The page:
As we addressed in our introductory blog on Growth-Driven Design, the traditional process for designing a website is broken. Budget overruns and delayed launch dates created a demand for a better approach to website design. Growth-Driven Design, which uses real data from users to drive improvements to your site, is built around three core phases: Strategy, Launch Pad and Continuous Improvement. In this blog, we focus on strategy.

Every successful website project begins with a well-defined strategy. Without a strategy, the success of a new site is mostly left up to guesswork and is unlikely to take the needs of the user into account.

While the heavy lifting for your website (i.e. copy, design, coding, etc.) will be performed by the marketing team, the strategy phase of the project allows you to involve stakeholders throughout your organization who can provide valuable feedback and insights to help drive the success of your site.

Buyer Personas

The first step to a thorough website strategy is to understand your site visitors. One of the best places to start is by defining your website target audiences and developing buyer personas for each audience. A buyer persona, which is based on market research and real data, is developed by examining customer demographics, behavior patterns, motivations and goals. These personas represent your ideal customers based on your market research.

If you are unfamiliar with buyer personas, there are online tools available to help walk you through the process. HubSpot provides one such tool at

Customer Journey

Once you have developed your buyer personas, it is time to consider the journey that each of these personas travels when making a buying decision for your product or service. This is critical to having a customer-focused website.

The main stages of the customer journey are awareness, consideration and decision.

Some questions to consider in the customer journey:

  1. What are the visitor’s motivations?
  2. What questions are they asking?
  3. What actions are they taking?
  4. Where are they blocked?

Beyond the customer journey phases listed above, here are some other variables to consider in the customer journey map:

  • Channels: Where are the visitors coming from and how did they find your site?
  • Touchpoints: Where are the key opportunities for interaction with these visitors?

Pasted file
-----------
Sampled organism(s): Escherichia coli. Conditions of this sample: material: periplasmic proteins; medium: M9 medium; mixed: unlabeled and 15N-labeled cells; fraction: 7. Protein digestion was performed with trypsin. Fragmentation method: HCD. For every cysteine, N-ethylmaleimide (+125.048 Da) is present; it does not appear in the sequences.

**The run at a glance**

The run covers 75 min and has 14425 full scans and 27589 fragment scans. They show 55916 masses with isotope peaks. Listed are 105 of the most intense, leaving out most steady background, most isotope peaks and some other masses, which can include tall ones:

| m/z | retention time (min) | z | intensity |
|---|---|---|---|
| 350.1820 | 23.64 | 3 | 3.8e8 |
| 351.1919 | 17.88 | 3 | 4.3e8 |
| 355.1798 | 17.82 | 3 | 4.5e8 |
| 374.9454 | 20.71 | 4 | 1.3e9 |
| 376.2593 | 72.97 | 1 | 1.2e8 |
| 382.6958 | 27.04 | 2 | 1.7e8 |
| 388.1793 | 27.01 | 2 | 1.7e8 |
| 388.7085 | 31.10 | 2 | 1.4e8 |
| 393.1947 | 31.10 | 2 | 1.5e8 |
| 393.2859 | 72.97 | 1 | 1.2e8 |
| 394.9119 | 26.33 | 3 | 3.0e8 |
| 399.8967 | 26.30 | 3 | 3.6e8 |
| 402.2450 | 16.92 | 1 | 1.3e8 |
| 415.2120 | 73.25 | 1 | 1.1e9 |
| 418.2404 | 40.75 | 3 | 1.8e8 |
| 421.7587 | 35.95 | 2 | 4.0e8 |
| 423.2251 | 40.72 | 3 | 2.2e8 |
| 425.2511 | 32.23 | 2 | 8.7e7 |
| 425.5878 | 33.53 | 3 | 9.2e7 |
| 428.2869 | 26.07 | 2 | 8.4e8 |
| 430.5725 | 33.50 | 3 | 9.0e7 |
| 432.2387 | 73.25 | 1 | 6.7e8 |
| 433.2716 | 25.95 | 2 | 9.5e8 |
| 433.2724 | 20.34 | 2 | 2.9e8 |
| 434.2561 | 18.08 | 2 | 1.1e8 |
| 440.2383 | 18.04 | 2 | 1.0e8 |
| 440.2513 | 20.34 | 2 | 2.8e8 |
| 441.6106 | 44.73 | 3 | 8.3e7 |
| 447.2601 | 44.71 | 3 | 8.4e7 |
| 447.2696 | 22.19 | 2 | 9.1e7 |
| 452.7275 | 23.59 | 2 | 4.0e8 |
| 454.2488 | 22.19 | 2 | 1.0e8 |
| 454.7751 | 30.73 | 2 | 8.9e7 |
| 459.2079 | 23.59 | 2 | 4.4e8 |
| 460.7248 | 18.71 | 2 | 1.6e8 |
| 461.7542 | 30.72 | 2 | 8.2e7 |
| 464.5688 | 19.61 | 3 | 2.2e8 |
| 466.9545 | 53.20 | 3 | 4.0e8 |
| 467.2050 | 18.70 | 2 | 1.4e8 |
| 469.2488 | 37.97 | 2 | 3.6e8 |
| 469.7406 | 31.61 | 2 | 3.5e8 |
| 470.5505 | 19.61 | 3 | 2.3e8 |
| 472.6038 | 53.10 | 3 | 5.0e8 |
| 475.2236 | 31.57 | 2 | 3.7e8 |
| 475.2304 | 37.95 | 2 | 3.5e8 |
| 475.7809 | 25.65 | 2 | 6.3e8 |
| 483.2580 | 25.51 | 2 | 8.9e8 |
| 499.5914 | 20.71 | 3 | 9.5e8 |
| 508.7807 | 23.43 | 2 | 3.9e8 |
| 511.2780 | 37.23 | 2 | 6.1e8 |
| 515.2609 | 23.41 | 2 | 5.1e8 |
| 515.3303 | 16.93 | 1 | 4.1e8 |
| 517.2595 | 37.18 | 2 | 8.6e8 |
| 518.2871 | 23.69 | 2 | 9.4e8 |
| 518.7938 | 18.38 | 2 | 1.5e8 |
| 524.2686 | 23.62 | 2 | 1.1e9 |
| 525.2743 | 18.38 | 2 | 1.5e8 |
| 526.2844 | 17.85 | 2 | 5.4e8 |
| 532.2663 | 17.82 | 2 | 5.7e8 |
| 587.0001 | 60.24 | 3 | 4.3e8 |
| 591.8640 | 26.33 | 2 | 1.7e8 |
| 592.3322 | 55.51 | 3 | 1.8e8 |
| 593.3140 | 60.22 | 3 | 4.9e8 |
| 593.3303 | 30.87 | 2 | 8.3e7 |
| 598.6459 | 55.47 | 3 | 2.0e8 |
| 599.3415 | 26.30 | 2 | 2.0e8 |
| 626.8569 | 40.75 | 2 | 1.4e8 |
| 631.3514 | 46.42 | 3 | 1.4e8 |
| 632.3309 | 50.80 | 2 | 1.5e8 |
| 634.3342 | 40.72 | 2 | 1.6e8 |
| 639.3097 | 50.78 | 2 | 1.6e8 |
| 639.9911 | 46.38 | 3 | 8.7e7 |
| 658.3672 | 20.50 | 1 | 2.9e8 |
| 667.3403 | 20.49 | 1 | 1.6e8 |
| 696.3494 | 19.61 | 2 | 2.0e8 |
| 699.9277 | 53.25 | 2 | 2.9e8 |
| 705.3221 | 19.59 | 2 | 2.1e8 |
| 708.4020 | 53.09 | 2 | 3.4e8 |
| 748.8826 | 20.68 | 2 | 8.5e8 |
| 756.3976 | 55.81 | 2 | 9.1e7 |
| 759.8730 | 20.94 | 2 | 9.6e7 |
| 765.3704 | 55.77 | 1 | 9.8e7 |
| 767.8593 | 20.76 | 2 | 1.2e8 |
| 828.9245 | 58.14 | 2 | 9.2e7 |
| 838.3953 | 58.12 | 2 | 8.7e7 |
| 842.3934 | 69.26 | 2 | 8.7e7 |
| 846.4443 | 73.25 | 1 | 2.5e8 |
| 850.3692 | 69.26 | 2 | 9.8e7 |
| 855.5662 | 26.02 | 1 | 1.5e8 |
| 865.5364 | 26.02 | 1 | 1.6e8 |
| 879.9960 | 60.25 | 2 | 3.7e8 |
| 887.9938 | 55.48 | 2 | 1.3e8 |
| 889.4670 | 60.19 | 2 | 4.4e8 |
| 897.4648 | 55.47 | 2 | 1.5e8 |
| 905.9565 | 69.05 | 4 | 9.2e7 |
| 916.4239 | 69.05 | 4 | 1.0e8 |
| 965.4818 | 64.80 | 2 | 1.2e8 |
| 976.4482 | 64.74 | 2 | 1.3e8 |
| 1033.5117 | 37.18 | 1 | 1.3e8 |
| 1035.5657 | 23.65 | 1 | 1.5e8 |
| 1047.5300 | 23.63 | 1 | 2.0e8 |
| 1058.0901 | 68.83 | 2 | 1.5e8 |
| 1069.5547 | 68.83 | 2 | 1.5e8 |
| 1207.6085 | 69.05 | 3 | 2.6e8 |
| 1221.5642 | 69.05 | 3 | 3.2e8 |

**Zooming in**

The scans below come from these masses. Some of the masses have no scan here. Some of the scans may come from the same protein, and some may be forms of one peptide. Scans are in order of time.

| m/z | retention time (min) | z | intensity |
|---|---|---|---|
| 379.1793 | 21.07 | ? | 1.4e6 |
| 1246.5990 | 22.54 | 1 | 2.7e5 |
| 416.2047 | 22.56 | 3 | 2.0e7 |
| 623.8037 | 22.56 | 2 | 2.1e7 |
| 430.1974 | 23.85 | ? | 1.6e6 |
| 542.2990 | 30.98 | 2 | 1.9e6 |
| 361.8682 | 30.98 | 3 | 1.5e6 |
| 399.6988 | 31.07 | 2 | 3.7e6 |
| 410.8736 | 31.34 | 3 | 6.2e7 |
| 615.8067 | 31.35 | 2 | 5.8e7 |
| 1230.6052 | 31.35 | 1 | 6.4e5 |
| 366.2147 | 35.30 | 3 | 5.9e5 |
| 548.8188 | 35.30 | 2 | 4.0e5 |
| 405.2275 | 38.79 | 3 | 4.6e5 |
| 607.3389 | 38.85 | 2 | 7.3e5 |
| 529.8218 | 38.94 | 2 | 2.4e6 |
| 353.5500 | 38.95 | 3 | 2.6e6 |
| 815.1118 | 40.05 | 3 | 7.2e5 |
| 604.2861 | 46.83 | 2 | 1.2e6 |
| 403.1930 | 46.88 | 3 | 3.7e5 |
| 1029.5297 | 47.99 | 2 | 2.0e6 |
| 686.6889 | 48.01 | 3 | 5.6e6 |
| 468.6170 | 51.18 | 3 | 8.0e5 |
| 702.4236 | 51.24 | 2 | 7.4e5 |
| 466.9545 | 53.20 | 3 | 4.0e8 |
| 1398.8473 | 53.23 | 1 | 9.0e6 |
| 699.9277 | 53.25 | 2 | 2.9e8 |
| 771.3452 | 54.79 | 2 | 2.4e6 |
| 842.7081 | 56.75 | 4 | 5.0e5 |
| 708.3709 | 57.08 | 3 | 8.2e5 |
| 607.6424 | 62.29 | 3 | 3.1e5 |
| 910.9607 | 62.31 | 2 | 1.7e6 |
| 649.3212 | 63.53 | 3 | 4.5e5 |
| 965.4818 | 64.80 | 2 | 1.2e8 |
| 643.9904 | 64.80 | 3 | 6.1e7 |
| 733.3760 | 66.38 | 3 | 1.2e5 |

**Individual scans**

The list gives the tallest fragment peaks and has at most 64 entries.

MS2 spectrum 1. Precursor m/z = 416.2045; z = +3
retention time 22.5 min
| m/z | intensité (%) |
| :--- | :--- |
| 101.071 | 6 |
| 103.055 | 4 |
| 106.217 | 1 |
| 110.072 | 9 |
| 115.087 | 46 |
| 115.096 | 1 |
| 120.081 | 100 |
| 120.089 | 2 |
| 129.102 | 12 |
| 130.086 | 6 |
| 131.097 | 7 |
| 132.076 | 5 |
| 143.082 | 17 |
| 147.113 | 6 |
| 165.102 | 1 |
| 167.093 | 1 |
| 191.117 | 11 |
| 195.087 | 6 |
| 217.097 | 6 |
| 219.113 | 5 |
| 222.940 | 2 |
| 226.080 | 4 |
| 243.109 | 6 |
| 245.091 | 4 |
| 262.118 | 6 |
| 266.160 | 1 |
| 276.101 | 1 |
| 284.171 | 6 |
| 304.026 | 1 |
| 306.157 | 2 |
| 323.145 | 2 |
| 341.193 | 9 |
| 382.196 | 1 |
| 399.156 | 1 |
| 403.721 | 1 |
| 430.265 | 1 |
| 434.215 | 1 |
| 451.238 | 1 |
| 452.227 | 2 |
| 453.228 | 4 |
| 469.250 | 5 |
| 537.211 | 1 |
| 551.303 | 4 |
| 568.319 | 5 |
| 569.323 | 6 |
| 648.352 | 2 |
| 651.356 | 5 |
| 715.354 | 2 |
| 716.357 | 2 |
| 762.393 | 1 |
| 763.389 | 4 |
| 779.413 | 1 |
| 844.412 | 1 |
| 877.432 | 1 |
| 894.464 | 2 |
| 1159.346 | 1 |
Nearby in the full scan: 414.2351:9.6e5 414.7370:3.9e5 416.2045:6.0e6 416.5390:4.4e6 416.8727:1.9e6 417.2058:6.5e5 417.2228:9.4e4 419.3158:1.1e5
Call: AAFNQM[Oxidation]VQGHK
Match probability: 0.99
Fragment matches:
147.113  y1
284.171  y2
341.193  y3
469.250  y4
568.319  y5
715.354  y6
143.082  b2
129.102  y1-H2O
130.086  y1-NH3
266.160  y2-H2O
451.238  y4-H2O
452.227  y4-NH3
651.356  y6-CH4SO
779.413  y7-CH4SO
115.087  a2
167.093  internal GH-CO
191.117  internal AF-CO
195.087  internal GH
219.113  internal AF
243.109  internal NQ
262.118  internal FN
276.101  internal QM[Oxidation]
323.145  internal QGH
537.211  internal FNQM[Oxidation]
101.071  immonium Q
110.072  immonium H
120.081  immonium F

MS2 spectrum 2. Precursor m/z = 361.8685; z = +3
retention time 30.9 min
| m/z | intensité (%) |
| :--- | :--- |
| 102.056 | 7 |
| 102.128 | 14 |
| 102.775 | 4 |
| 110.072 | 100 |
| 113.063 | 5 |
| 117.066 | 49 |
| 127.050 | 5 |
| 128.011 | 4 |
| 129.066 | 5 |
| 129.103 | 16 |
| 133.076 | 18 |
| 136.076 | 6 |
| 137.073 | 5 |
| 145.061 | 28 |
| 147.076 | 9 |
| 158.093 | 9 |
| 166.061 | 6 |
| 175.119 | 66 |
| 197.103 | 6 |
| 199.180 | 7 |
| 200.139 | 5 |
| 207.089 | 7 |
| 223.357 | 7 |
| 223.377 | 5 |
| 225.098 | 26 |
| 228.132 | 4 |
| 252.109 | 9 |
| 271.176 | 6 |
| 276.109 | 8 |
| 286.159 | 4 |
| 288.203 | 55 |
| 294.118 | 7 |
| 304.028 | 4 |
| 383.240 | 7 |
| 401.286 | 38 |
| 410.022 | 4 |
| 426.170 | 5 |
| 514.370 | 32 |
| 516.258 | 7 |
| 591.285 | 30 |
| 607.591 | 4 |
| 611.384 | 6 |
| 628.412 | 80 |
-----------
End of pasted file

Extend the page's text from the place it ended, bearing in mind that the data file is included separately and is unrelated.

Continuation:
• Emotional Response: What emotions are the visitors feeling at each stage of their journey?

If you need additional assistance developing your customer journeys, you can view a more detailed walk-through of customer journey mapping at

User Research

Now that the target audience has been identified and their journey further defined, user research helps us to learn more about how these groups of visitors use the website. You can use several tools to learn more about site visitors.

Even currently underperforming websites can offer valuable insight into users’ experiences and expectations.

  • Existing Analytics: If you don’t have a Google Analytics account on your current site, set one up today. Google Analytics can tell you which pages are (and aren’t) being visited on your current site and where visitors are spending the most time. It also has other valuable insights including the ability to identify pages where visitors frequently enter your site, such a popular blog post.
  • Site Search: Do you have an existing site search tool on your website? If so, take a look at popular search terms. Are users searching your site for content that doesn’t currently exist? If so, creating that content may become a top priority for the new site.
  • Heatmaps: You can use heatmapping tools such as HotJar or CrazyEgg to track users’ mouse movements on your site. These tools can help you visually identify navigational challenges that your visitors may be experiencing.
  • Surveys: If you’re unsure of what your visitors are looking for on your new site, there’s an easy way to find out—just ask them! User surveys, whether distributed via email to your distribution list or implemented as pop-up forms throughout your current site, can provide valuable insights direct from your customers.

Strategy Session

After having gathered and analyzed your data, it’s time to convene your strategy team for a dedicated strategy session where you’ll developed the following directives for your site:

  1. Clear Objectives – Allows you to direct the website build to your desired results.
  2. Customer Focus – Utilize your customer research to shape your site with the end customer in mind.
  3. Functionality Wish List – In the next stage, you’ll begin to sort this by priority for biggest impact. Remaining ideas can be tested during the continuous improvement phase.

Following this session, you should have the direction that you need to move on the Launch Pad phase of Growth-Driven Design. We’ll cover the Launch Pad process in our next blog on Growth-Driven Design.

Watch for our upcoming e-book on Growth-Driven Design.

Interested in learning more about the Growth-Driven Design process? Skoda Minotti Strategic Marketing is Growth-Driven Design Agency Certified, and we can help you determine how this approach might improve your next website design project. To start the conversation, contact Bob Goricki at 440-449-6800 or fill out our contact form here.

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